The recent canonization of Mother Teresa leaves many of us wondering how a person with such a dubious record of helping the poor could possibly be considered a saint.
A 2013 study by the research team of Serge Larivée of the department of psychoeducation at the University of Montreal and colleague Geneviève Chénard, along with Carole Sénéchal of the University of Ottawa's faculty of education found Teresa's methods were at best cruel and degrading to those she was supposedly helping, rather than kind and loving.
She took in millions in donations from such human-rights advocates as dictator Papa Doc Duvalier of Haiti, among others.
Rather than easing the suffering of those she supposedly cared for, Teresa revelled in it.
"There is something beautiful in seeing the poor accept their lot, to suffer it like Christ's Passion. The world gains much from their suffering," was her reply to criticism, according to the late journalist Christopher Hitchens, a vocal critic of Teresa.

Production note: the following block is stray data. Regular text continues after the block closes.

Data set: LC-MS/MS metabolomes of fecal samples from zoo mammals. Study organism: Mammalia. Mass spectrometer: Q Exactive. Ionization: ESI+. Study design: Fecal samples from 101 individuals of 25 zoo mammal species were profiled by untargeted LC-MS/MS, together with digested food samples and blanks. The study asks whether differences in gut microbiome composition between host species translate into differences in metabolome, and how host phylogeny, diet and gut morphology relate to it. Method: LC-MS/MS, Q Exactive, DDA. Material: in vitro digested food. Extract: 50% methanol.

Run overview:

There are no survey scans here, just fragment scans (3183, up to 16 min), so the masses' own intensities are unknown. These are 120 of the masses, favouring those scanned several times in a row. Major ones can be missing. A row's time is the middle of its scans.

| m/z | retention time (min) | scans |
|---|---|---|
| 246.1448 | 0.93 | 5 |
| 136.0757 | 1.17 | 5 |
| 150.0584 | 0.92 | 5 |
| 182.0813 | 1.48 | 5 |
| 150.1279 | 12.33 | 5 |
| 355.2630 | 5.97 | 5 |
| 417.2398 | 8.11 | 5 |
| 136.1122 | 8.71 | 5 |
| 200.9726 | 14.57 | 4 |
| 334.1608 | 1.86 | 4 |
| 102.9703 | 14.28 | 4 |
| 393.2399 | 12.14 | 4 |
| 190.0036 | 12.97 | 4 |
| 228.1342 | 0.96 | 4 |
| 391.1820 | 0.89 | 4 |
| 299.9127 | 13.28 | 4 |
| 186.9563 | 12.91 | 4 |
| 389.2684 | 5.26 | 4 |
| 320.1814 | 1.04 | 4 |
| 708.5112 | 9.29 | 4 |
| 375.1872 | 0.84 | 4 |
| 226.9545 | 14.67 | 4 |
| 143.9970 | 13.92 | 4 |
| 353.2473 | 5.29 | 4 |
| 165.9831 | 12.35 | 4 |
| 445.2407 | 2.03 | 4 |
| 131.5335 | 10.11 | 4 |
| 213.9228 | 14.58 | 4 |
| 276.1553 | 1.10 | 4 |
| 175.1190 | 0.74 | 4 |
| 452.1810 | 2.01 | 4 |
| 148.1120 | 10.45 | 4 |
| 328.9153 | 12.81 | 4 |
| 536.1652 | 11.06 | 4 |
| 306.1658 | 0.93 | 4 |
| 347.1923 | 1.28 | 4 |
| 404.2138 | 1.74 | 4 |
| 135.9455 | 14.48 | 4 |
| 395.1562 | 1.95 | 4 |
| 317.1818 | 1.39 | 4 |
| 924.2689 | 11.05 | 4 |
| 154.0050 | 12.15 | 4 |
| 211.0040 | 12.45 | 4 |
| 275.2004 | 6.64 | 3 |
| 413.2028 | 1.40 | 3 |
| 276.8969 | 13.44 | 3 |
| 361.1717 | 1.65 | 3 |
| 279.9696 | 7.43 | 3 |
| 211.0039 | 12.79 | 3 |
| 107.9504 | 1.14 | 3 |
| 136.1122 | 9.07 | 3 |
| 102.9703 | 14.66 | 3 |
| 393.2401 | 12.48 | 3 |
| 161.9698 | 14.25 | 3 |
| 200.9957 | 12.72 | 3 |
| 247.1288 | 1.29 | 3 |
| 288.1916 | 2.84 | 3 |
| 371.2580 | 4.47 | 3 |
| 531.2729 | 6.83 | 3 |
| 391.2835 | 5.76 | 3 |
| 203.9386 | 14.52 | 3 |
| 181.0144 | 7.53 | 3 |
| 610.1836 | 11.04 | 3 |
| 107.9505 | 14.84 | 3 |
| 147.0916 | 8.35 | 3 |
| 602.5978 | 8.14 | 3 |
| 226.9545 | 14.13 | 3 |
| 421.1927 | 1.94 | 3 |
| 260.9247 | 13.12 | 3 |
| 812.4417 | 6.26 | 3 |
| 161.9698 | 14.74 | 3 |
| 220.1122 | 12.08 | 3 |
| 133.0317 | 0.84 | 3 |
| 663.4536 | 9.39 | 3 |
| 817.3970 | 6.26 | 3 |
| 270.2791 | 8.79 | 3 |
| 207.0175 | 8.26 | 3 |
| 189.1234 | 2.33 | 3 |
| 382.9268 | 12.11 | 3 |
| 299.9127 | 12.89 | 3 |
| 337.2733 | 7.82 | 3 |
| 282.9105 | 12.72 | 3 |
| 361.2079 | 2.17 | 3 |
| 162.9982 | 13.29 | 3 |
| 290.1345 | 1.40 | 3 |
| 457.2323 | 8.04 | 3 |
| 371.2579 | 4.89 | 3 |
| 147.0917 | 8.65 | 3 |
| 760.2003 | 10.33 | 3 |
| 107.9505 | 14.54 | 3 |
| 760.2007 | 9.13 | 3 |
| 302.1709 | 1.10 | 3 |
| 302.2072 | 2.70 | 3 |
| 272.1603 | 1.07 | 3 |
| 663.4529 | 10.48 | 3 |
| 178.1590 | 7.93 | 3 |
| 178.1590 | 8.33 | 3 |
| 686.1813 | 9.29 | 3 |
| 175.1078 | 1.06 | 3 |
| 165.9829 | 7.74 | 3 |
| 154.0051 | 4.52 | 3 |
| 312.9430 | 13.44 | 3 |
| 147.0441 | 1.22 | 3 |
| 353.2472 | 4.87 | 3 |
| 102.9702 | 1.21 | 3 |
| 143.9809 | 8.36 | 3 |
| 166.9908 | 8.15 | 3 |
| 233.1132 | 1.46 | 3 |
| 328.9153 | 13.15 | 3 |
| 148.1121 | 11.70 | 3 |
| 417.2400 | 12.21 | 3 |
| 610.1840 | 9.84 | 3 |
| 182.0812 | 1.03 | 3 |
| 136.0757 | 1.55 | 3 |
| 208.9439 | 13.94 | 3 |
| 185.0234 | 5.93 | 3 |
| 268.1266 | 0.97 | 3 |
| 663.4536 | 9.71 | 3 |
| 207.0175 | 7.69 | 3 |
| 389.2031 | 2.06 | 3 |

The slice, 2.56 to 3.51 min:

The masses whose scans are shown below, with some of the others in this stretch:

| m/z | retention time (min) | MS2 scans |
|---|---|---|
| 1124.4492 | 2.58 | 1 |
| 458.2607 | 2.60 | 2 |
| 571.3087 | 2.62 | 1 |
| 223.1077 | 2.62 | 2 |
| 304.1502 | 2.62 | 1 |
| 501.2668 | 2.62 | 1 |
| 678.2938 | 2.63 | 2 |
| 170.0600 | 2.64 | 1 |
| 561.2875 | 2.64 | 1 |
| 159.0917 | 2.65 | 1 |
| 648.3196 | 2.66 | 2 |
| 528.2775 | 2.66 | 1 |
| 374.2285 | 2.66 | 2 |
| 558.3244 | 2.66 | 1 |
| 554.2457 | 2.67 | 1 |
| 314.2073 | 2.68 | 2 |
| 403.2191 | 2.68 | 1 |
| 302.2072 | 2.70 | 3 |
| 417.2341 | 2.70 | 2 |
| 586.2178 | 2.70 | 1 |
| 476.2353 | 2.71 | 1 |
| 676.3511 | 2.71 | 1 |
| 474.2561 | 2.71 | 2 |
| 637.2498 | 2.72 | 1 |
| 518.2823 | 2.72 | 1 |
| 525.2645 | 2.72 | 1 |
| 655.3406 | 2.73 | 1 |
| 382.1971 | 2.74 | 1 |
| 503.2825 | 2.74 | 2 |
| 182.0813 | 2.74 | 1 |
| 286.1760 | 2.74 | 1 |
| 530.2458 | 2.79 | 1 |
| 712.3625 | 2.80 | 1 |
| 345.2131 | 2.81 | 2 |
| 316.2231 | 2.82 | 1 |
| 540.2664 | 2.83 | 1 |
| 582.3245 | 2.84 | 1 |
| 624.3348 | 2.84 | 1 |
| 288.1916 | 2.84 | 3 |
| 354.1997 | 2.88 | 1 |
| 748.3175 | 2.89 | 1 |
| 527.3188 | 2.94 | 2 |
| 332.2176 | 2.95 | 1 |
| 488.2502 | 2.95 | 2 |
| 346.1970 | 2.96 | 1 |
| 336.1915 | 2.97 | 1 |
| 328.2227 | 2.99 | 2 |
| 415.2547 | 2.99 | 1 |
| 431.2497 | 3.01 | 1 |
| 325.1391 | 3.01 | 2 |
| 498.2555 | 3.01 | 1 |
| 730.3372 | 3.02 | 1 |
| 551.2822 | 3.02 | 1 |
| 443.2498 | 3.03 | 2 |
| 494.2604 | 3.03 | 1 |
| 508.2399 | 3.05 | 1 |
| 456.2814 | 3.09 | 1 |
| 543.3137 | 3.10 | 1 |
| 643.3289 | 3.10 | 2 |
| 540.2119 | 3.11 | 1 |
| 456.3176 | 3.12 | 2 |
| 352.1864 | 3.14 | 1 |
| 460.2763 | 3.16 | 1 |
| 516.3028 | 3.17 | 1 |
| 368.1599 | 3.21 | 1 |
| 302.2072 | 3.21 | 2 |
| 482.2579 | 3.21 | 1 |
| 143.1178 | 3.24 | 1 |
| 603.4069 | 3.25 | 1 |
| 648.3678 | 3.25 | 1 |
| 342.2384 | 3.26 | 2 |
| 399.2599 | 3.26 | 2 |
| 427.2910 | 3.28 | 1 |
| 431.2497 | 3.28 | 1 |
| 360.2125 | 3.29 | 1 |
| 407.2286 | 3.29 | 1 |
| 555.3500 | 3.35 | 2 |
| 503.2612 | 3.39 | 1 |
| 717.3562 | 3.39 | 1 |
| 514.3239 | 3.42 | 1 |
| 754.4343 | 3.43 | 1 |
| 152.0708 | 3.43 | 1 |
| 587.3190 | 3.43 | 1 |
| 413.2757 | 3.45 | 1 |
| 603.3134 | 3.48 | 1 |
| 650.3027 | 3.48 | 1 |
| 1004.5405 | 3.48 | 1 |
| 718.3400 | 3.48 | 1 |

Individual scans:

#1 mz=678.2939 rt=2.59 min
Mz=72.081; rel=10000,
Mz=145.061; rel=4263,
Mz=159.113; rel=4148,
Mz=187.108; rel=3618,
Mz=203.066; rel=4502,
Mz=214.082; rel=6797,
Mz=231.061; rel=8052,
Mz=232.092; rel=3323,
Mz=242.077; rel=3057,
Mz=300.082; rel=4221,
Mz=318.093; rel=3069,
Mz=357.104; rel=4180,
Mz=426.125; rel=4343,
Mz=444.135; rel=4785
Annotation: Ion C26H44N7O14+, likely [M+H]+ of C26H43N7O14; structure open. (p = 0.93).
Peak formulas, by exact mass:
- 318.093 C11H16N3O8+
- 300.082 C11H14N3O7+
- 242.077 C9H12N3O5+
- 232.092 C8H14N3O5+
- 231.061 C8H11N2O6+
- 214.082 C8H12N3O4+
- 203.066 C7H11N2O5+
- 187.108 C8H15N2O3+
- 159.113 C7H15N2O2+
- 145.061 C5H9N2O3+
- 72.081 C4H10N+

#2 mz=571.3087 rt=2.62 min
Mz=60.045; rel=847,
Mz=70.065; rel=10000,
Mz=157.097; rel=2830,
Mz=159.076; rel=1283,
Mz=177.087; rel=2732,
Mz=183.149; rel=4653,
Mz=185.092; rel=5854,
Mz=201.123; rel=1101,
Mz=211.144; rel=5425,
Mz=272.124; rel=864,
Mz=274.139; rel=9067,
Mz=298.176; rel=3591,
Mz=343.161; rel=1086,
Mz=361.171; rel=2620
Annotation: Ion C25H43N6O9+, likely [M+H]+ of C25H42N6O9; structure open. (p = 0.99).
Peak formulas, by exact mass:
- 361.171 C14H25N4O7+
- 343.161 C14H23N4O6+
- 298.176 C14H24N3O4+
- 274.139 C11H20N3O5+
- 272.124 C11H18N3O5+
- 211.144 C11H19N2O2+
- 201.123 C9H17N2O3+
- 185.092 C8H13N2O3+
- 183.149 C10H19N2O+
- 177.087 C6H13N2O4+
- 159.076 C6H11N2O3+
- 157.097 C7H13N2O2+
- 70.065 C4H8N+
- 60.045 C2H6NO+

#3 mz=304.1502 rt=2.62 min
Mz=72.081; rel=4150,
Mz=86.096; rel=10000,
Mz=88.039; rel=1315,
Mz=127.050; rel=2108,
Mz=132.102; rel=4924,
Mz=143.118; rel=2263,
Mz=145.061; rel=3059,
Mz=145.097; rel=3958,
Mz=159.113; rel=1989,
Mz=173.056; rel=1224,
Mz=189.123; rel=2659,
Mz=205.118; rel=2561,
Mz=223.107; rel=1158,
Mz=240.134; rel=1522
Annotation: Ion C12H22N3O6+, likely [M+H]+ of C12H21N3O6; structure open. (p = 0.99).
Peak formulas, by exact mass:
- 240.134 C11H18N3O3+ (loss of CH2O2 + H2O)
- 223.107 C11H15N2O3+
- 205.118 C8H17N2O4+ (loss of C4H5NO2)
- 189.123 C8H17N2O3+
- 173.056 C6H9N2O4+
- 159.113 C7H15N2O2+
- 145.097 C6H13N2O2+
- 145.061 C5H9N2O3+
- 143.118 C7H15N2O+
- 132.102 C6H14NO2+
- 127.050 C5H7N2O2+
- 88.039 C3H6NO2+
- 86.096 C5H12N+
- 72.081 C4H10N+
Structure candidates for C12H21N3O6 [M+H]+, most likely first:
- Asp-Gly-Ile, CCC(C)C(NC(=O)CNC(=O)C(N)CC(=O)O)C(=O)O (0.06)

Teresa was anti-choice and opposed to any kind of contraception.
Doctors visiting her so called missions described them as "homes for the dying" with terrible hygiene and generally unfit conditions, lack of food and no painkillers.
The report suggests that although her foundation raised hundreds of millions of dollars, it was less than generous with it to those in need.
During numerous floods in India and following the explosion of a pesticide plant in Bhopal, she offered numerous prayers and medallions of the Virgin Mary, but no direct or monetary aid.
Teresa certainly could have used some of the millions she raised to build hospitals or proper clinics, but it all went to the Catholic church.
No wonder they consider her a saint.
The study said that although her work probably inspired many humanitarians to help the poor and sick around the world, Teresa certainly could not be considered one of them.
It is somewhat ironic that near the end of her life, she questioned her own faith.
No wonder. We're still waiting to see if the church will consider canonizing others who donated millions, yet created all kinds of pain and suffering.
I'm afraid Mother Teresa was about as far from saintly as one could get.
The study is available online at http://tinyurl.com/hufowun.